Despite a double-digit decline in home sales in the Twin Cities, prices posted a modest gain last month.
The median price of all closings last month was $389,900, a 2.7 % annual increase, according to a monthly report released Friday by the Minneapolis Area Realtors. Pending sales, an indication of future closings, were down nearly 11% as buyers outpaced sellers in many parts of the metro.
“Not to oversimplify, but prices are rising because we still have a decent number of buyers competing for an insufficient number of homes,” said Brianne Lawrence, president of the St. Paul Area Association of Realtors.
The report showed that during August, sellers listed 2.8% fewer homes than last year, the smallest annual decline since May 2022. Still, the imbalance between listing and sales caused a nearly 12% decline in the number of houses for sale at the end of the month.
The mismatch between listings and sales is being caused in large part by a steady increase in mortgage rates, which have gone from record lows to historical averages.
After two weeks of slight declines, rates rose a tiny bit this week. On Thursday, Freddie Mac said the 30-year fixed-rate mortgage rate averaged averaged 7.18%.
That’s up from the previous week when it averaged 7.12%; a year ago at this time, the 30-year FRM averaged 6.02%, according to the weekly survey.
People who bought when rates were lowest are now reluctant to sacrifice that low rate even if it means staying in a house that might not suit their needs, constricting listings and stifling sales.
Shelly Billiet, a Twin Cities Realtor, said that while sales are down, it’s not because buyers aren’t in the market. While hosting an open house in St. Louis Park on Thursday, she said there’s still plenty of competition, but not as much as in the spring.
She listed the 1,557-square-foot house two weeks ago for $400,000 and has yet to get an offer. In April, she sold a slightly larger house across the street for $480,000 and got two offers. It sold for $30,000 more than the asking price.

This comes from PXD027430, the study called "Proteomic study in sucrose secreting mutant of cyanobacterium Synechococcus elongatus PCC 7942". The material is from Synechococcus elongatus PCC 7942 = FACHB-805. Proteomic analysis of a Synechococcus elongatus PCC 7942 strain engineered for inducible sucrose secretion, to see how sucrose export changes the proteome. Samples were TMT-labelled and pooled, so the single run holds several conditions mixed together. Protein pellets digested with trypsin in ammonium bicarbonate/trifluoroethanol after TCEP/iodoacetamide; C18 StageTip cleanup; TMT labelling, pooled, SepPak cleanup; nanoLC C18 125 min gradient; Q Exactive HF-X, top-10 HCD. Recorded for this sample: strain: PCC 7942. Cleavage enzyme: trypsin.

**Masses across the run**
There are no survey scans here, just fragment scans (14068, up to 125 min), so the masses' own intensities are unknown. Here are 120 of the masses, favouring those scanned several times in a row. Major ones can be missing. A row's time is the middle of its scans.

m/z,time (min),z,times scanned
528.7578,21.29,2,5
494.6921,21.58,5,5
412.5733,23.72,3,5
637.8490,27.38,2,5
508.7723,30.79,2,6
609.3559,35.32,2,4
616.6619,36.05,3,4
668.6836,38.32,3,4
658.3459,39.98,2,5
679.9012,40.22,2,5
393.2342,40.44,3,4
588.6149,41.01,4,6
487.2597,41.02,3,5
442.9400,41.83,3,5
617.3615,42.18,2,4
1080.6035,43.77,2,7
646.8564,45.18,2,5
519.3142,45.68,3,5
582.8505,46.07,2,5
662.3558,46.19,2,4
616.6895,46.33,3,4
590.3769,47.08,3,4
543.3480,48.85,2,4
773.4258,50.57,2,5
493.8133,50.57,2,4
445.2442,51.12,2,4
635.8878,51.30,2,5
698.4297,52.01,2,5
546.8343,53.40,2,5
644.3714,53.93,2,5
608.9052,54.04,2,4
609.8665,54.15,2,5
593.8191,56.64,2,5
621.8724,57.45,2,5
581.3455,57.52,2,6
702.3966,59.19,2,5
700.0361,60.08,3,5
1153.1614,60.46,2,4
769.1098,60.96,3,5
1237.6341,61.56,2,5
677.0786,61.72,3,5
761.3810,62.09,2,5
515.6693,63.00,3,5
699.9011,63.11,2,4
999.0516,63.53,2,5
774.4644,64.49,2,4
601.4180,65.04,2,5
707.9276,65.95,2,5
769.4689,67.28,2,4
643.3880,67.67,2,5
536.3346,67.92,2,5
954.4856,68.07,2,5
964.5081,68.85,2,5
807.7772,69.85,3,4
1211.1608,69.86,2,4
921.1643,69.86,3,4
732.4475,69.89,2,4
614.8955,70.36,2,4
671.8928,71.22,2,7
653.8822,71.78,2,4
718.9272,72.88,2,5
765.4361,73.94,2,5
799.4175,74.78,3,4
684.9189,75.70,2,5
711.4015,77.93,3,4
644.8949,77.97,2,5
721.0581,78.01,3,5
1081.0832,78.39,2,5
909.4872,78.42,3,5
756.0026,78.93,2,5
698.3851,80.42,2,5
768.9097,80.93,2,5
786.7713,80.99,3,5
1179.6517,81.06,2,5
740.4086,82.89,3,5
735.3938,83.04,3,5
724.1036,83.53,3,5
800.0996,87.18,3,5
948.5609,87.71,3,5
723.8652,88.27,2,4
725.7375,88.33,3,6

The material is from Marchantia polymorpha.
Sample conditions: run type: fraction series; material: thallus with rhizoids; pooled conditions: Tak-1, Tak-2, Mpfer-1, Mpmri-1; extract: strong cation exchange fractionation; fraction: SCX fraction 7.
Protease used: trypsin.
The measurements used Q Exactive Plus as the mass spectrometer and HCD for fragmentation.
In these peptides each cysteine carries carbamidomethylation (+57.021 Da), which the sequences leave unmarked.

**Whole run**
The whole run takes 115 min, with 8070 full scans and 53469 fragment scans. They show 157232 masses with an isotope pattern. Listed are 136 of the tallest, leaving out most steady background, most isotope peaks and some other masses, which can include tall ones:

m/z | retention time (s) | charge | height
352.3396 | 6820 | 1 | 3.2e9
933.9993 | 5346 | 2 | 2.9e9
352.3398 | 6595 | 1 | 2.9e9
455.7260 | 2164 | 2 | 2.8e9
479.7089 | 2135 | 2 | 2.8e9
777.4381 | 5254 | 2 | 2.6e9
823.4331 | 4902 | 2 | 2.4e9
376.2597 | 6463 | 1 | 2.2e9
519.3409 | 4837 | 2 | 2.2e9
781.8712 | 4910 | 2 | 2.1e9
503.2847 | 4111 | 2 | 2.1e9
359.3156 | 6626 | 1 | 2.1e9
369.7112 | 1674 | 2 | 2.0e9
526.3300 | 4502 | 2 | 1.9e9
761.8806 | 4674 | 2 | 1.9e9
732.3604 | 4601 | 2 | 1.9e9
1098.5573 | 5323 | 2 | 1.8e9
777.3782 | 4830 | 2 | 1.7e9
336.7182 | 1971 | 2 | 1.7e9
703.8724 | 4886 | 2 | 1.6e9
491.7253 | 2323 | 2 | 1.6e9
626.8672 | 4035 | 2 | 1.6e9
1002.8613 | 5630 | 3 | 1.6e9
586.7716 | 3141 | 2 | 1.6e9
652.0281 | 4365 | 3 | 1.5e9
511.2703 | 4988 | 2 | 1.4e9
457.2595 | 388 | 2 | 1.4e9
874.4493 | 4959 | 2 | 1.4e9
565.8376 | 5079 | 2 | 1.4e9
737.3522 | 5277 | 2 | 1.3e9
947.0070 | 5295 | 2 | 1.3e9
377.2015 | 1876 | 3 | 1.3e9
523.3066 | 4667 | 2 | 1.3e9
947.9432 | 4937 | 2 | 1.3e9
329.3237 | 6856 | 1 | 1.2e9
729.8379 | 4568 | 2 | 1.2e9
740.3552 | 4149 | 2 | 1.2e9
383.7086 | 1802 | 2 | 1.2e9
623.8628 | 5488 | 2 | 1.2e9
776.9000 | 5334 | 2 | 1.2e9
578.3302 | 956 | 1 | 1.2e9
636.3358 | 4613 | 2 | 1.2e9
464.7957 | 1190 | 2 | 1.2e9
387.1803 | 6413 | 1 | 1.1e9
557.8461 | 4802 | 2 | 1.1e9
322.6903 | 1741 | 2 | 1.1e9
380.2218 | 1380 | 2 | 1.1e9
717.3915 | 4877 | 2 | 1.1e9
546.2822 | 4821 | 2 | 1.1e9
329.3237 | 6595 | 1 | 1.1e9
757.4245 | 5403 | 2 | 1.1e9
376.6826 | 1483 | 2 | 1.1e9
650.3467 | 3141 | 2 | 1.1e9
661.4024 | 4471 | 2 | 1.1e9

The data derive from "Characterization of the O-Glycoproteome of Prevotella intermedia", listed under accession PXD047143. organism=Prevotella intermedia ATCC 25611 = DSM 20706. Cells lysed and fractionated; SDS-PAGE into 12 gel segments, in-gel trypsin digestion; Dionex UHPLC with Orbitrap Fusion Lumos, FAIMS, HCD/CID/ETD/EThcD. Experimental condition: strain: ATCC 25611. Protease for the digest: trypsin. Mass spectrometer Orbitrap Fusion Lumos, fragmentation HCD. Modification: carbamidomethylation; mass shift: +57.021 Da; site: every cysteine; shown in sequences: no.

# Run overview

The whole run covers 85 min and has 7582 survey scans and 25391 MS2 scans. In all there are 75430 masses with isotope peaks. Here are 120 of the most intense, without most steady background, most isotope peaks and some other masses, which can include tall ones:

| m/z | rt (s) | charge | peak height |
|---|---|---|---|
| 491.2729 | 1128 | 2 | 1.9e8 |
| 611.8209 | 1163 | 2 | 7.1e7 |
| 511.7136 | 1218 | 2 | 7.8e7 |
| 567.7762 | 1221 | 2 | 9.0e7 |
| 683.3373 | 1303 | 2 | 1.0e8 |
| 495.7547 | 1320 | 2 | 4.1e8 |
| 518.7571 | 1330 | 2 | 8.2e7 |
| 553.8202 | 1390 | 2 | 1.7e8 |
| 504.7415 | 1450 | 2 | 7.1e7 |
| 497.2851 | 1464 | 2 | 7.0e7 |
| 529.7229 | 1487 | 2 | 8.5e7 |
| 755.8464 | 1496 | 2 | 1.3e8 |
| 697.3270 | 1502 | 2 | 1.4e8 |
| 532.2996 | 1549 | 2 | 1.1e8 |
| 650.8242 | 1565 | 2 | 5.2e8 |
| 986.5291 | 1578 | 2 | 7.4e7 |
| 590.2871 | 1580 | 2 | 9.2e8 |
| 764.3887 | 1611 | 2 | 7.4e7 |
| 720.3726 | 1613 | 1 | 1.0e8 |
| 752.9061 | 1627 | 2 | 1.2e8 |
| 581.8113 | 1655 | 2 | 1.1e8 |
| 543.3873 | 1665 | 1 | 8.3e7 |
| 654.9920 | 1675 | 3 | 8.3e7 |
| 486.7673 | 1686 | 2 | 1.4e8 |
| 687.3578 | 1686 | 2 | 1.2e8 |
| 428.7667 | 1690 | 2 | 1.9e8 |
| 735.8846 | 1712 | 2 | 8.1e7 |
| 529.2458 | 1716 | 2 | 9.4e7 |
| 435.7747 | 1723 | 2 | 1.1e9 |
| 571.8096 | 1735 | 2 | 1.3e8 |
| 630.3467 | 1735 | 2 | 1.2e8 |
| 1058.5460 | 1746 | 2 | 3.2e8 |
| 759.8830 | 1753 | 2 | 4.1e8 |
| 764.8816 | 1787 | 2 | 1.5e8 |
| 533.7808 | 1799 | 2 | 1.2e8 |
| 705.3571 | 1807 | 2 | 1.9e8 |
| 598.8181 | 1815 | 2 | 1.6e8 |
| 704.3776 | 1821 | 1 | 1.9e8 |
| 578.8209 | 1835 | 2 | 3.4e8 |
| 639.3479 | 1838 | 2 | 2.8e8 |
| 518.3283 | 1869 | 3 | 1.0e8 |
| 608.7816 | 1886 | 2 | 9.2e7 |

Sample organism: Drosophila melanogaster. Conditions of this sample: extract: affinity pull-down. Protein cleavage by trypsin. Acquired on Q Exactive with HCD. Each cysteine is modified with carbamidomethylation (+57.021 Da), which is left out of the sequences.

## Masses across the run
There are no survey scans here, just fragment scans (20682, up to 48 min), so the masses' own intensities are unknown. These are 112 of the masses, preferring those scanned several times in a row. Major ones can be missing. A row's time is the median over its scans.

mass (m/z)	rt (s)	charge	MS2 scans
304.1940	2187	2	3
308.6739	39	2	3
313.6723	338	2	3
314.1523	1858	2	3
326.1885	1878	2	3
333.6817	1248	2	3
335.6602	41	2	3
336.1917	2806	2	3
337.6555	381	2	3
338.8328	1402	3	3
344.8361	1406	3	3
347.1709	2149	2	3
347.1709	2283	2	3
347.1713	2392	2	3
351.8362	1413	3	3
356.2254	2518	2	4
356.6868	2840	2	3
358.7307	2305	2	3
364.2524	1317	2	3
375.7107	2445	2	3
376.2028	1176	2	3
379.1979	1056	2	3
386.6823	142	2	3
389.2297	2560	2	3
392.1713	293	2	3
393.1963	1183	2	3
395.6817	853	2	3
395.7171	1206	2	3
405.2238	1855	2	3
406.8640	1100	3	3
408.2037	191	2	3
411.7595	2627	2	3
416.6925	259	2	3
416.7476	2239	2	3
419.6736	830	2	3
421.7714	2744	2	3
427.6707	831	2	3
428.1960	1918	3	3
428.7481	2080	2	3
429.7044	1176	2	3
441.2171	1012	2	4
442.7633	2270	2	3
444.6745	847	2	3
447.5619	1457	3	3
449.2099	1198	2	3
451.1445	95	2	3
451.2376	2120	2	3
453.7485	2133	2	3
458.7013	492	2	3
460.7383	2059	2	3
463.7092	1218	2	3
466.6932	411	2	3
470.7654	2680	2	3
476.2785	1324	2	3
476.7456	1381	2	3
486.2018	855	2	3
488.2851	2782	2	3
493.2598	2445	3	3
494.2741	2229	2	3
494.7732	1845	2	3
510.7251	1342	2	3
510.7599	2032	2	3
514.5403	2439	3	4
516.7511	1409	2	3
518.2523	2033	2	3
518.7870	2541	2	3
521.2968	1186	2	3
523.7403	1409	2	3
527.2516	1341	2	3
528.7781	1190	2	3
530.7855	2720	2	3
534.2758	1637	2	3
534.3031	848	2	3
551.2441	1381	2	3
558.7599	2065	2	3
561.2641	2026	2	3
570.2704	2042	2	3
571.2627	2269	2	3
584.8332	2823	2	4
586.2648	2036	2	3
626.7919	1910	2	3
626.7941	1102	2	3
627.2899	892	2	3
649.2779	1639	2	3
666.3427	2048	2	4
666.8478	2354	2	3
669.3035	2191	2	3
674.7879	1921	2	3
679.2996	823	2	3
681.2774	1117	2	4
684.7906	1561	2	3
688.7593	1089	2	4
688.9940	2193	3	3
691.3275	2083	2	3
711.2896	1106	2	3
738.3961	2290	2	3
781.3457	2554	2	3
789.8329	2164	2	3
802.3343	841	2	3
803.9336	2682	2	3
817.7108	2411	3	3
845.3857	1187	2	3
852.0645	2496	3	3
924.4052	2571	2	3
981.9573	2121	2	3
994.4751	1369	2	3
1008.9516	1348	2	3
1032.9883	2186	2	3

Of the four houses she’s sold recently, she got multiple offers on one of them.
“They’ve got to be in great shape [to get multiples],” she said.
Higher rates mean buyers can’t afford to spend as much as they did last year, Billet said. But she warns buyers against waiting for lower rates, which she said aren’t likely to come anytime soon. A decline in rates would bring out even more buyers, causing an even steeper increase in prices.
Already, housing costs are now at an all time high, according to Redfin, an online brokerage. The median U.S. monthly mortgage payment hit an all-time high of $2,632 during the four weeks ending Sept. 10.
In the Twin Cities, home prices have largely remained flat compared with last year. The August increase came after slight declines in April and May and no change in July.
Though houses in the Twin Cities are taking longer to sell than they did last year, on average sellers received 100% of their list price after 32 days on the market. At the current sales pace, there are only enough listings to last 2.2 months. The market is considered balanced when there’s a four to six month supply of listings.
The same trends are playing out statewide with pending sales falling at the same rate as in the metro, though prices were up slightly more — 5.5% compared with last year, according to the Minnesota Realtors.
“There’s always a certain level of activity in the market because of family changes, economic reasons or relocations to name a few,” said Jerry Moscowitz, president of Minneapolis Area Realtors. “But some less motivated buyers without that urgency are looking more cautiously at budgets and monthly payments.”